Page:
Here’s the next in a series of random pics I’ve selected from Visual Explorer.
When I first looked at this I didn’t see a whole lot relating to facilitation, so I left it where I would glance at it and over a couple of days, and gradually it became clear. This pic depicts the end of a hard day’s work. The sun is setting, the harvest has been collected and the people appear happy with each other and their achievement. This is what I strive for when facilitating with groups. It may be difficult at times – what Sam Kaner describes as the ‘groan zone’ can indeed be tiresome for participants and facilitator. Yet struggling through the morass into a space where the possibilities emerge can be very rewarding. And best of all is when the group feels they have achieved this themselves – which of course they have as I bring no content, only process, to bear.
This doesn’t mean I don’t have an opinion – I usually have very strong opinions. What I do know though is that it’s not my place, when facilitating, to share those opinions unless I think they can add to the process. I once trained as a journalist. This meant learning the difference between being objective and subjective, which is also different from writing subjectively or objectively. I believe the ‘objective human’ is an oxymoron. The very fact of being human means that our emotions, our backgrounds, our experiences, our values, even our likes and dislikes affect they way we view the world and how we act. And how we write. And how we facilitate.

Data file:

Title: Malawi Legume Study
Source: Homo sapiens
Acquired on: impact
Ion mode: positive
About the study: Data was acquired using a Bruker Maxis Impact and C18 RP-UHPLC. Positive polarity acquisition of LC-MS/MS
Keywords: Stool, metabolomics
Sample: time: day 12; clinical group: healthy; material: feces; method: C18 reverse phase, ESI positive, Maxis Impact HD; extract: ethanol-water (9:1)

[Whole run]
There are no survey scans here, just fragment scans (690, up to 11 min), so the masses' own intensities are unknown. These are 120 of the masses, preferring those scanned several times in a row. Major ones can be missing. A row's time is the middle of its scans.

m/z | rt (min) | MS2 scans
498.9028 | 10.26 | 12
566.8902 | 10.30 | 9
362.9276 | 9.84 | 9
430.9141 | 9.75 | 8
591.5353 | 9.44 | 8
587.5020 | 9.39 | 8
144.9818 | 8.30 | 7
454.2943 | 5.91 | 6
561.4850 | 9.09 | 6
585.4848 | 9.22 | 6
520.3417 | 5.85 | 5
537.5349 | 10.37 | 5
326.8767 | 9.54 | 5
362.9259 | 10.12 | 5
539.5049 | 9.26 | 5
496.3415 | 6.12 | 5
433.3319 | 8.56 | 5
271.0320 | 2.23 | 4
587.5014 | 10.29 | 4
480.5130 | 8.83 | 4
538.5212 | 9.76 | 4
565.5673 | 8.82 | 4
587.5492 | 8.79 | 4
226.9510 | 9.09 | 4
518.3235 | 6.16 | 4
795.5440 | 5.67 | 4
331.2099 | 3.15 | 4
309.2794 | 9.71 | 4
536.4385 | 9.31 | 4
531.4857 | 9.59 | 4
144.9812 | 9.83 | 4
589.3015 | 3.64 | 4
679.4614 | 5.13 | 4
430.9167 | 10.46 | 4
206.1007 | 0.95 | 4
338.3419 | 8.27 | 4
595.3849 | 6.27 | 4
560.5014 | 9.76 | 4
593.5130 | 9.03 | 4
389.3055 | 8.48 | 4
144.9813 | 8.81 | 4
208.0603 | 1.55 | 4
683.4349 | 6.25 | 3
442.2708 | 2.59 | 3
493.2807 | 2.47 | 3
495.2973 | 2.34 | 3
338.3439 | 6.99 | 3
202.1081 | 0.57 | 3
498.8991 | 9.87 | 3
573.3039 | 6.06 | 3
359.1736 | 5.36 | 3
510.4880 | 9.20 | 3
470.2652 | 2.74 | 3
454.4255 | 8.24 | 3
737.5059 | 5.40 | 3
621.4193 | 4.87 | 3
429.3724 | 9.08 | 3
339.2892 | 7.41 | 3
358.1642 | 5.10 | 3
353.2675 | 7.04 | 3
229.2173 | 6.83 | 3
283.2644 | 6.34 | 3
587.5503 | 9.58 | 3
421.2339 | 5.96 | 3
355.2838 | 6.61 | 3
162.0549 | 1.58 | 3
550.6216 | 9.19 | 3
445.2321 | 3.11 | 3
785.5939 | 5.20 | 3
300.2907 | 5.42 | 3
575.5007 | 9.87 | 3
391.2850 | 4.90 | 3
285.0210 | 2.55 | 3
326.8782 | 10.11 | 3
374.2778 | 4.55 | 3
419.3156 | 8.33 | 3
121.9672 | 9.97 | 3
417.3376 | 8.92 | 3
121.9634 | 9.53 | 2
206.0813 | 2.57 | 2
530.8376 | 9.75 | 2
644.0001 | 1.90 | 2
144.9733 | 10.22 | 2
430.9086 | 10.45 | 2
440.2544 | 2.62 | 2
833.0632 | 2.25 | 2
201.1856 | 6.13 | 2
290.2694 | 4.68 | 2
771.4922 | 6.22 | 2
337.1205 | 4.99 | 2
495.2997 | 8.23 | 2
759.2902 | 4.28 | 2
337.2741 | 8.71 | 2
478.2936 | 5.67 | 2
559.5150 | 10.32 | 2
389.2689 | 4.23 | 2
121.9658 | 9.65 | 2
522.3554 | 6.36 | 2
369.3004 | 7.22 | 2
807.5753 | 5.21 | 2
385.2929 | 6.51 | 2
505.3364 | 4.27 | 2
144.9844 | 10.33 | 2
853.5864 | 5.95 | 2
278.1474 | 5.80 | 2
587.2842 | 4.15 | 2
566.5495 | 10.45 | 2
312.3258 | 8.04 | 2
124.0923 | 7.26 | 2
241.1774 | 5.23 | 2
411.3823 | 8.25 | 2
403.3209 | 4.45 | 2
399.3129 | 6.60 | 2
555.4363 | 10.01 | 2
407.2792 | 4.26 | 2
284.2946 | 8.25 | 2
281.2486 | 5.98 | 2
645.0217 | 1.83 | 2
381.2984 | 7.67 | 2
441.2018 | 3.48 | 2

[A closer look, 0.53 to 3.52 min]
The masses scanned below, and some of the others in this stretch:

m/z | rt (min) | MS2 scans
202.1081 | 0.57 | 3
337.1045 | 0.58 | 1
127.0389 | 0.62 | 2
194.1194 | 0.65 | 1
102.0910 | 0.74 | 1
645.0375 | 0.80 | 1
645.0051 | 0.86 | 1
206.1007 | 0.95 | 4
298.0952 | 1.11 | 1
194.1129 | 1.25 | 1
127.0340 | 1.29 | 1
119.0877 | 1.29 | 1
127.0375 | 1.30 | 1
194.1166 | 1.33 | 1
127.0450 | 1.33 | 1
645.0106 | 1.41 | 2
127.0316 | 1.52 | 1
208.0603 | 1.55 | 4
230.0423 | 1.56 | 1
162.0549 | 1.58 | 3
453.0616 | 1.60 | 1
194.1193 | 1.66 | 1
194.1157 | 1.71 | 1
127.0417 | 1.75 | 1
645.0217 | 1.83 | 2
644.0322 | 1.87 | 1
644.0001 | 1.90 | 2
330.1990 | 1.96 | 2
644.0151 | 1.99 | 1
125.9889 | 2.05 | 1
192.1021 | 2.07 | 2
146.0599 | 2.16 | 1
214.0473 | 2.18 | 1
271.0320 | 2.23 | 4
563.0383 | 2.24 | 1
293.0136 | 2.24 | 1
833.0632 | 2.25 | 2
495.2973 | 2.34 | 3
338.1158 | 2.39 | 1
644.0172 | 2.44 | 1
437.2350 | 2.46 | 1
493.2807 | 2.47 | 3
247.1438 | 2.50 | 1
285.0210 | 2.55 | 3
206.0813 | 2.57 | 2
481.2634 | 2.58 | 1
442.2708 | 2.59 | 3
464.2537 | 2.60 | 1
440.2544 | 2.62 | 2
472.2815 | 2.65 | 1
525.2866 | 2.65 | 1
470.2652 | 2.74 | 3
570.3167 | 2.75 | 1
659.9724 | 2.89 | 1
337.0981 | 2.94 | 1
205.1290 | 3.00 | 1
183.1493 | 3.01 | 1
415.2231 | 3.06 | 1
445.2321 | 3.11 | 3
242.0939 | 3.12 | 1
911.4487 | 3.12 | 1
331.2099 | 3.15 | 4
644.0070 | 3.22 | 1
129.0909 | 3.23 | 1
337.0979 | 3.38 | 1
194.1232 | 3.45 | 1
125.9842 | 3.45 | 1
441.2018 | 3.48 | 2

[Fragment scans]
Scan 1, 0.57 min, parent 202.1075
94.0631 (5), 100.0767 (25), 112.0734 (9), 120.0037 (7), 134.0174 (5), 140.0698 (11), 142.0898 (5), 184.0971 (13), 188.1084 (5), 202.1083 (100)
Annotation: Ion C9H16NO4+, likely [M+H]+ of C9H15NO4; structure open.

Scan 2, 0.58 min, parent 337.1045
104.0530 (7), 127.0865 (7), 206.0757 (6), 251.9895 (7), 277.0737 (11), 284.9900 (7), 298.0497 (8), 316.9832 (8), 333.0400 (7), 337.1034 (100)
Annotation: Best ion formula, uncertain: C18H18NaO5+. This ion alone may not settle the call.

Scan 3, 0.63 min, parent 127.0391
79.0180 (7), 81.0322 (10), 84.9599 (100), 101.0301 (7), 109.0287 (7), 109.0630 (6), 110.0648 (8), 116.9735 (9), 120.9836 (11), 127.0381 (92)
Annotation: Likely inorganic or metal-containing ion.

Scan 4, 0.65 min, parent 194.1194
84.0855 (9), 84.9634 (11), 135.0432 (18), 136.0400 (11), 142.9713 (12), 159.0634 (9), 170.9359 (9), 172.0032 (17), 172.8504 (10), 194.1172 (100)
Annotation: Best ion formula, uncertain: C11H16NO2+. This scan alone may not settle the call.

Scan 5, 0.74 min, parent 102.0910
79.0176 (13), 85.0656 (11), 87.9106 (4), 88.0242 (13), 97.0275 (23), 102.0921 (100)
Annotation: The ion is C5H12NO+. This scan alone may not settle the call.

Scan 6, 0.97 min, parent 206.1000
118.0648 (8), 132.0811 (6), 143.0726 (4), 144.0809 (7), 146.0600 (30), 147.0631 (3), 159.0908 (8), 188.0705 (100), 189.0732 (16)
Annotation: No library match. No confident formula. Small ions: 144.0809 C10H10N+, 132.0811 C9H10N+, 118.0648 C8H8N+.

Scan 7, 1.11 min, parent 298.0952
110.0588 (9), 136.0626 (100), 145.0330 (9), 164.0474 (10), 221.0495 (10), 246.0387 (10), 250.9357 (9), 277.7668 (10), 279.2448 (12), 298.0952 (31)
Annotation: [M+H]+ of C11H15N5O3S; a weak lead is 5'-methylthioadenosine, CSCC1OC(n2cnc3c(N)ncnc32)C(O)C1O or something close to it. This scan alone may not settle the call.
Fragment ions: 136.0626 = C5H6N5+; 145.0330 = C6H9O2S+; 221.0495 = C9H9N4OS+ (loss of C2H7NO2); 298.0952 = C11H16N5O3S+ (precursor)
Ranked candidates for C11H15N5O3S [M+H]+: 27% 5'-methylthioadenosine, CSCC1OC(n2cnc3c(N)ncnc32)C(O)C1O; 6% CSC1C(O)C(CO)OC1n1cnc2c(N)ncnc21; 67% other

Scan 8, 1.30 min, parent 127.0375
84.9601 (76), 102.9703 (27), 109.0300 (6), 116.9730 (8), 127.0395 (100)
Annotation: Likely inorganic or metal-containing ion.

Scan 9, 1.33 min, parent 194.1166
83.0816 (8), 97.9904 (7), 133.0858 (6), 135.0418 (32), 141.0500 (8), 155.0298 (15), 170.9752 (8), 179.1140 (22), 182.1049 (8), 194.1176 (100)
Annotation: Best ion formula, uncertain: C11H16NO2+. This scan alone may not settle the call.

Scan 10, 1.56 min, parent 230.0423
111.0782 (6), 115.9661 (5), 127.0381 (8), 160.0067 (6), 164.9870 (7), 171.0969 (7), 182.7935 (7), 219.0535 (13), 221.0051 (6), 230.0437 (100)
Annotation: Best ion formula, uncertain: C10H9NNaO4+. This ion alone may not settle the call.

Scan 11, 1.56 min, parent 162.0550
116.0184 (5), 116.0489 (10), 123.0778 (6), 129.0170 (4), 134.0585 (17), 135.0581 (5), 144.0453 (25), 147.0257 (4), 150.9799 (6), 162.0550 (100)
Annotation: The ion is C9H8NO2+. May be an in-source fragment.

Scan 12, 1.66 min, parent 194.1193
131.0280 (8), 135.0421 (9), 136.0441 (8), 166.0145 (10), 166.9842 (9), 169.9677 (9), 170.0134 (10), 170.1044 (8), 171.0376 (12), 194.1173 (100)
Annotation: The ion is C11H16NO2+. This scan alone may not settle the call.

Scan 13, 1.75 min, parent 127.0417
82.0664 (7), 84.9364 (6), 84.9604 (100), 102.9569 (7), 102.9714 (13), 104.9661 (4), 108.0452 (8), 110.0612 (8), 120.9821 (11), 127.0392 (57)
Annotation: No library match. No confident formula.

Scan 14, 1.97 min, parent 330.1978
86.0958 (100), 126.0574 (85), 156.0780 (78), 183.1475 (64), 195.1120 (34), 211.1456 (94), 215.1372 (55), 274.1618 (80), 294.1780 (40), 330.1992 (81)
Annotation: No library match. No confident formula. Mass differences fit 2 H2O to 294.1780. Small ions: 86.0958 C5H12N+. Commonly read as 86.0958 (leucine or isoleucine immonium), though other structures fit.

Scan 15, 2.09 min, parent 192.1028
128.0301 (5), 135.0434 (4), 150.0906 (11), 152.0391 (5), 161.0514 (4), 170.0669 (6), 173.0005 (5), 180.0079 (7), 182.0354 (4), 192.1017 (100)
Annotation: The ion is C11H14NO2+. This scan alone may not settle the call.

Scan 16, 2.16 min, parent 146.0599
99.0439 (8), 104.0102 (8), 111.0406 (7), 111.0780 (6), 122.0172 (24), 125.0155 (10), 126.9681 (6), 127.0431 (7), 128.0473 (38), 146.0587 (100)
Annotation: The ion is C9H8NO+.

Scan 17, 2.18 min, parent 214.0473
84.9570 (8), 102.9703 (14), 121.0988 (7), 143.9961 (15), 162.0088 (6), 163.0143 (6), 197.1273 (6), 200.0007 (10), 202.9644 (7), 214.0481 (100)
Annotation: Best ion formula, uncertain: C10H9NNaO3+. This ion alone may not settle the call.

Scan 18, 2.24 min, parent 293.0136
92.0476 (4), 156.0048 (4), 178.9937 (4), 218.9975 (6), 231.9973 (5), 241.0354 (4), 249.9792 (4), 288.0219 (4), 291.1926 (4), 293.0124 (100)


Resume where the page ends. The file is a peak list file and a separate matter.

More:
So a key principle for me to keep in mind when I’m facilitating is ‘it’s all about them’ – the group and their achievements are what’s important.